If you are a patient with symptoms of osteoporosis (thinning of bone tissue), your doctor has likely mentioned a "DEXA scan." "DEXA" stands for Dual Energy X-Ray Absorptiometry. If you have symptoms of osteoporosis (thinning of bone tissue), a DEXA scan will likely be ordered. Symptoms of osteoporosis include the development of painful fractures. These fractures can occur in different areas of the body, including the spine and back. Patients at a high risk of developing osteoporosis will also likely get a DEXA scan. This includes a family history of the condition, low body weight, advanced age and use of certain medications. By age 65, every woman should be screened for osteoporosis.
What is the exam like?
DEXA Scan tests are similar to X-rays. They do not generate the same exposure as regular X-rays and are considered safer. You will lie down on a soft surface while a mechanical device swings over parts of your body to provide bone-density images. Multiple X-rays will be taken of your body to measure the amount of calcium and bone minerals in the makeup of your bones. The test will focus on areas of the body that are at risk for fractures, including the spine and hips.
If you are pregnant, you should not have a DEXA scan performed. It is also not recommended for individuals who have had an X-ray with contrast within the last seven days. The previous X-ray may interfere with the results of the scan.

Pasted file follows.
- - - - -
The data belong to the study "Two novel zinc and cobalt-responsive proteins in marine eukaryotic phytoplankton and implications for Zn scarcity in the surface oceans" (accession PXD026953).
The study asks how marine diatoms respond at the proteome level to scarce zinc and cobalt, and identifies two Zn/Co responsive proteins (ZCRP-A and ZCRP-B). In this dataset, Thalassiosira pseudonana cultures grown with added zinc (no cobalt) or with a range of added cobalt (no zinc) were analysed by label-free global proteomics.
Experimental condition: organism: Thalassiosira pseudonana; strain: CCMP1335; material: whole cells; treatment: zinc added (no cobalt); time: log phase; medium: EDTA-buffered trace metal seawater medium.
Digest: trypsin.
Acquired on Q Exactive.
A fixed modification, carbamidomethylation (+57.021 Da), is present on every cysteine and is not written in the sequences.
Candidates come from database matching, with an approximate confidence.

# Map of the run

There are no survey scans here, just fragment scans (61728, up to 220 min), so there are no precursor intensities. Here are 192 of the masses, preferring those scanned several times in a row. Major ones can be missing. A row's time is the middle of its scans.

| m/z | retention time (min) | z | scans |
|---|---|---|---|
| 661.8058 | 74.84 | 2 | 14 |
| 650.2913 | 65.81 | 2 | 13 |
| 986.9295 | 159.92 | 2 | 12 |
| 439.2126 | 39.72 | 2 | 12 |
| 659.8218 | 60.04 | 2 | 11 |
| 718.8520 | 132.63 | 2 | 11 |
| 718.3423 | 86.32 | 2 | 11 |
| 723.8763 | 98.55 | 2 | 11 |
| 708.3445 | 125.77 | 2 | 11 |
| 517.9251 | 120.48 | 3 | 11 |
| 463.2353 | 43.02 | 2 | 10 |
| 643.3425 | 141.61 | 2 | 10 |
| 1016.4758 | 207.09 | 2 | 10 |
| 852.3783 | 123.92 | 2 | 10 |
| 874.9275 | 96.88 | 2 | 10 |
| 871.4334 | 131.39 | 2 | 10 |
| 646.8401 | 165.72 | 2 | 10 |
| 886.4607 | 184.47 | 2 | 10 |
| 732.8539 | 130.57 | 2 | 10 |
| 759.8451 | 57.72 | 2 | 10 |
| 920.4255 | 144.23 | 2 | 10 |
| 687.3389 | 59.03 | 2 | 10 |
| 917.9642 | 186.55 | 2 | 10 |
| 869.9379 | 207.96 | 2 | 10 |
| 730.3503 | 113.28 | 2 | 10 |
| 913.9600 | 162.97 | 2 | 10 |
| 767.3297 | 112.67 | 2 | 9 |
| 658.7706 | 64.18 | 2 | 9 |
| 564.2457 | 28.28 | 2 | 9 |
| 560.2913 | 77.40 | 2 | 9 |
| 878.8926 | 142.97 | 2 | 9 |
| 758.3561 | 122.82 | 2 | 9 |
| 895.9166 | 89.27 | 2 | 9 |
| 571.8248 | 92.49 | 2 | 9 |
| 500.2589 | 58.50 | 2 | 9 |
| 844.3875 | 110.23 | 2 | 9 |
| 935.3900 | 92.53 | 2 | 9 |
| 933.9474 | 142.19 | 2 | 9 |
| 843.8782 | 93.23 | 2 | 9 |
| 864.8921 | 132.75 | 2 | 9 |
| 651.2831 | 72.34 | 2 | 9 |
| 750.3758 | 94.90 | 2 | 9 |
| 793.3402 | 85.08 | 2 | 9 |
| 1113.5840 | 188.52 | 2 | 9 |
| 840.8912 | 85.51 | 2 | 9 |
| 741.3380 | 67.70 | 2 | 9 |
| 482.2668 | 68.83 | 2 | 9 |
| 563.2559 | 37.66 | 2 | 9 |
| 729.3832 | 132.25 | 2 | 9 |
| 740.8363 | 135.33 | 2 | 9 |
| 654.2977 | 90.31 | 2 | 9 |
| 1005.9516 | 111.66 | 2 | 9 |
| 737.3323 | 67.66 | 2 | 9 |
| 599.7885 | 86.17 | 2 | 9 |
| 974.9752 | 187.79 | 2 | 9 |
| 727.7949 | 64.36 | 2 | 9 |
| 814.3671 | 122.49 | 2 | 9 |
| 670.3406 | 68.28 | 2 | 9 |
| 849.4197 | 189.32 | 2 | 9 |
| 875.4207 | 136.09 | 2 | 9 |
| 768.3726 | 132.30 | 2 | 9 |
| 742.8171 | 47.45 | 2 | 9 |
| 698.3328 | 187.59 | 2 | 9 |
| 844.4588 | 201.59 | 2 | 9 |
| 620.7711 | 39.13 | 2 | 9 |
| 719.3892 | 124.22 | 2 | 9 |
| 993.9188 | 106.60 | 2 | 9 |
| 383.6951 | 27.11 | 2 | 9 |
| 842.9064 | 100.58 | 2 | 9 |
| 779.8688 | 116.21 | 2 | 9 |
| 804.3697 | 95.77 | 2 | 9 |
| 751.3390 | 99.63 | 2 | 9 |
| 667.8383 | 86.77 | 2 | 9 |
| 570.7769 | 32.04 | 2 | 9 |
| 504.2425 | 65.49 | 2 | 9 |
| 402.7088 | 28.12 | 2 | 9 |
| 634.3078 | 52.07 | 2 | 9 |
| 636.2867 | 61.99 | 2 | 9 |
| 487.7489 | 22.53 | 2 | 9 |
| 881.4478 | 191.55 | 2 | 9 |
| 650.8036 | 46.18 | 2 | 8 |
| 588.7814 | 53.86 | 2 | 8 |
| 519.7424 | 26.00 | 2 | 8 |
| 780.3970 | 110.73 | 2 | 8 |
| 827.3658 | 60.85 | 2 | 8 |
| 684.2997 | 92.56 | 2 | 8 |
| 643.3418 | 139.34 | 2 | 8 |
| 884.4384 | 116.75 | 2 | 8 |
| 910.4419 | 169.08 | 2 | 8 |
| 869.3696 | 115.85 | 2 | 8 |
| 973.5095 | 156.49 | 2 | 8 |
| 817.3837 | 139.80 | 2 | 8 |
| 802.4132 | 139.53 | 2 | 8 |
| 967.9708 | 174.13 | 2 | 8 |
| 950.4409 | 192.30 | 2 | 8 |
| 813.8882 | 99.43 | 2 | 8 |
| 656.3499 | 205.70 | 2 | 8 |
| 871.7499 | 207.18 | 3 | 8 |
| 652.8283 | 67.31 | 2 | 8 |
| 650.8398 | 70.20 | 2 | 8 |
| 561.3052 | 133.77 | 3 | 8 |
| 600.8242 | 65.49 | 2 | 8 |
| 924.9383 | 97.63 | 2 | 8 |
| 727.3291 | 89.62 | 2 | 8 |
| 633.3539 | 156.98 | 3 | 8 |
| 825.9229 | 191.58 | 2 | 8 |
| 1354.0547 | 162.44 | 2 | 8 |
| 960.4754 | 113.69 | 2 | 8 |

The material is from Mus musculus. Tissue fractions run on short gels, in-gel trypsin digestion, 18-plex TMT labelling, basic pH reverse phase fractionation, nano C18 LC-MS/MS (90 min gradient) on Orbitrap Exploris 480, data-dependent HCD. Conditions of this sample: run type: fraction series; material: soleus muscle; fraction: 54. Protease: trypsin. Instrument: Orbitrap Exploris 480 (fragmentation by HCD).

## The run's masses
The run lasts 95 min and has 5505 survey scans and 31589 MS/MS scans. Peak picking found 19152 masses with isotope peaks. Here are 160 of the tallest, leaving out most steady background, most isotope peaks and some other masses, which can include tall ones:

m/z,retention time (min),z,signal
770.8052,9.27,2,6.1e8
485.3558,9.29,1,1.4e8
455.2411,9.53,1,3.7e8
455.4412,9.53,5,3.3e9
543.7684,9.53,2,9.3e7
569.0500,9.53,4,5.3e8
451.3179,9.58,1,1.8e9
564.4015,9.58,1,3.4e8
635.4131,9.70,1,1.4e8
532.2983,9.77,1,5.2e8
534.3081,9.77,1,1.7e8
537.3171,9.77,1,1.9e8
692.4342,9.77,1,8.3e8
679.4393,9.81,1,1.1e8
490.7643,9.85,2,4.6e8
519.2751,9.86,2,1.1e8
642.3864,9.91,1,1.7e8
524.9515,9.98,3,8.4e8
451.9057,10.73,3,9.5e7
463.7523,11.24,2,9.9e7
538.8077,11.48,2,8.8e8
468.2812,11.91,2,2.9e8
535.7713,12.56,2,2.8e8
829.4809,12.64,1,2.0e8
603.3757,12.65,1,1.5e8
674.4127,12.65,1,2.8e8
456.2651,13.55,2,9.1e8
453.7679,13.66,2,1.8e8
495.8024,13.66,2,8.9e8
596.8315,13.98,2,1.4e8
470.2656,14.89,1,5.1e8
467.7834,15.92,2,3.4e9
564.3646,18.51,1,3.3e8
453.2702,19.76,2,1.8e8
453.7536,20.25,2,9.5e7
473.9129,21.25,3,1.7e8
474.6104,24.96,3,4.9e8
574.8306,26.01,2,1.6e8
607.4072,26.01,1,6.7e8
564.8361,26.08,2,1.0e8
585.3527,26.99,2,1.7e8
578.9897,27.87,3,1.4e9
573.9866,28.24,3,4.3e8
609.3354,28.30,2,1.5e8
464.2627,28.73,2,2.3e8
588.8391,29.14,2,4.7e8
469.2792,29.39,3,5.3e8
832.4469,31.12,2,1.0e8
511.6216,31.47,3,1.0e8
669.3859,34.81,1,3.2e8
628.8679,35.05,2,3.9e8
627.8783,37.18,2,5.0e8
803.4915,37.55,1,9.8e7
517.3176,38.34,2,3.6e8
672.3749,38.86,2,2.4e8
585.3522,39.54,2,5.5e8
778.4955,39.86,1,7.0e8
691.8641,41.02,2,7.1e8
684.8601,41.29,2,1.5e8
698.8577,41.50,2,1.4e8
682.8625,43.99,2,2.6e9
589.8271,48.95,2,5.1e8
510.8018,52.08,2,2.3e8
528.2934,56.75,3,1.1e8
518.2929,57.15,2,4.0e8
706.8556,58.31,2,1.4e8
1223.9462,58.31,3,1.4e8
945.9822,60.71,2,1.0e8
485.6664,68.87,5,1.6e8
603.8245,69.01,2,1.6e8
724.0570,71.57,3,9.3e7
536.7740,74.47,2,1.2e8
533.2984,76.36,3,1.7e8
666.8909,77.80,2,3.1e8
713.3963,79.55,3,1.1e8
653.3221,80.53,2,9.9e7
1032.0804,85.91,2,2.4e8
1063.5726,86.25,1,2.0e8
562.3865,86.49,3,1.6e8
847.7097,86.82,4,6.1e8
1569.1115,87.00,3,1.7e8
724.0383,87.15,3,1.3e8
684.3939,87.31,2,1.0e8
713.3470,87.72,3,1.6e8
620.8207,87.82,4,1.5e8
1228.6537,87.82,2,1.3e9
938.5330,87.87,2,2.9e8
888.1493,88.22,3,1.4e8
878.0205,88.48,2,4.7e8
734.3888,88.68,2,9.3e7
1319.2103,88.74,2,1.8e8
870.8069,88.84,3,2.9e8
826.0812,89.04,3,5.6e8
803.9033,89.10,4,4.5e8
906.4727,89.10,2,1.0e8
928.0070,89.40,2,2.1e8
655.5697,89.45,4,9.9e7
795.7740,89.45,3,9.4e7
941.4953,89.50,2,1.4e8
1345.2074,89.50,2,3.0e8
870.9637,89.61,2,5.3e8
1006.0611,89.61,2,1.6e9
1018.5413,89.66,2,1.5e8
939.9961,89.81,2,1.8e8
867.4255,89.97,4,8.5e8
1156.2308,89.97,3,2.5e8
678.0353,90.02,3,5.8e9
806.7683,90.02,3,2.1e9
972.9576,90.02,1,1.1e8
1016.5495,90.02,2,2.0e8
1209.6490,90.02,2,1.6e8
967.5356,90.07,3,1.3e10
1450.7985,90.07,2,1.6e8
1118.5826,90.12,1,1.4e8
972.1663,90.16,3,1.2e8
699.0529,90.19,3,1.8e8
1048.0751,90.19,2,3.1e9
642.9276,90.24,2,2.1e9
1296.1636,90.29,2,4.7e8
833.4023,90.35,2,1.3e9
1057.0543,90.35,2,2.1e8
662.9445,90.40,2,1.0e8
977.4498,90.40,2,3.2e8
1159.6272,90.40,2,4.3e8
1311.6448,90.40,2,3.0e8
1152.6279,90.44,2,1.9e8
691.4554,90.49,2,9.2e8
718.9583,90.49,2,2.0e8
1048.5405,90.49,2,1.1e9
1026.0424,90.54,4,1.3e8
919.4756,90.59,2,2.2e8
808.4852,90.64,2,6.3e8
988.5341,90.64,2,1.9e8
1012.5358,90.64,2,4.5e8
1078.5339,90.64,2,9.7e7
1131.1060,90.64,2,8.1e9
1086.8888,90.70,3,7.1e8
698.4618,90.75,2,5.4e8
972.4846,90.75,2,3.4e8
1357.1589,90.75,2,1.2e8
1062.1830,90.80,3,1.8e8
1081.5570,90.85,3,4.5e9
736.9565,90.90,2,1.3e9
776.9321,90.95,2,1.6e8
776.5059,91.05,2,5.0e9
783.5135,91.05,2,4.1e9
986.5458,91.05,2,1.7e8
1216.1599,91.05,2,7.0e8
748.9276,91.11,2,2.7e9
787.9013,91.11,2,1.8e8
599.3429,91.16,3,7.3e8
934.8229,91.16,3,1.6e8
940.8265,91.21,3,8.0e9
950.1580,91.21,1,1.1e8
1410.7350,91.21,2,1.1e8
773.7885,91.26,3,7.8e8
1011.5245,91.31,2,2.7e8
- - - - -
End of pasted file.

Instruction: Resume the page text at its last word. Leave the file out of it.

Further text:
How to prepare for the exam
Refrain from taking any calcium supplements 24 hours before your scheduled DEXA Scan. Calcium supplements can skew the results. You can continue to eat your normal diet as this will not affect the test results.
Remove jewelry. DEXA Scans are similar to X-rays, and you should avoid wearing any type of metal during the procedure. This includes earrings and any other jewelry, regardless of where it is on your body. You may want to wear clothing that is not clingy and is comfortable on the day of your test. Choose clothing that also does not contain any zippers, metal buttons or belts.
You will be given both a T and Z score from the scan. The T score indicates whether your bone density falls within a normal range for a person in her 30s, when bone density peaks, while the Z score is a comparison against other individuals of your age, sex and weight.
If your T score is above 1, your Dexa scan is considered normal. If you score below this number, the scan indicates you have either osteoporosis or osteopenia, the precursor to the condition. The Z score is given in the same format and can help your physician indicate whether you are suffering from a secondary form of osteoporosis. This test is usually covered by most types of medical insurance and Medicare.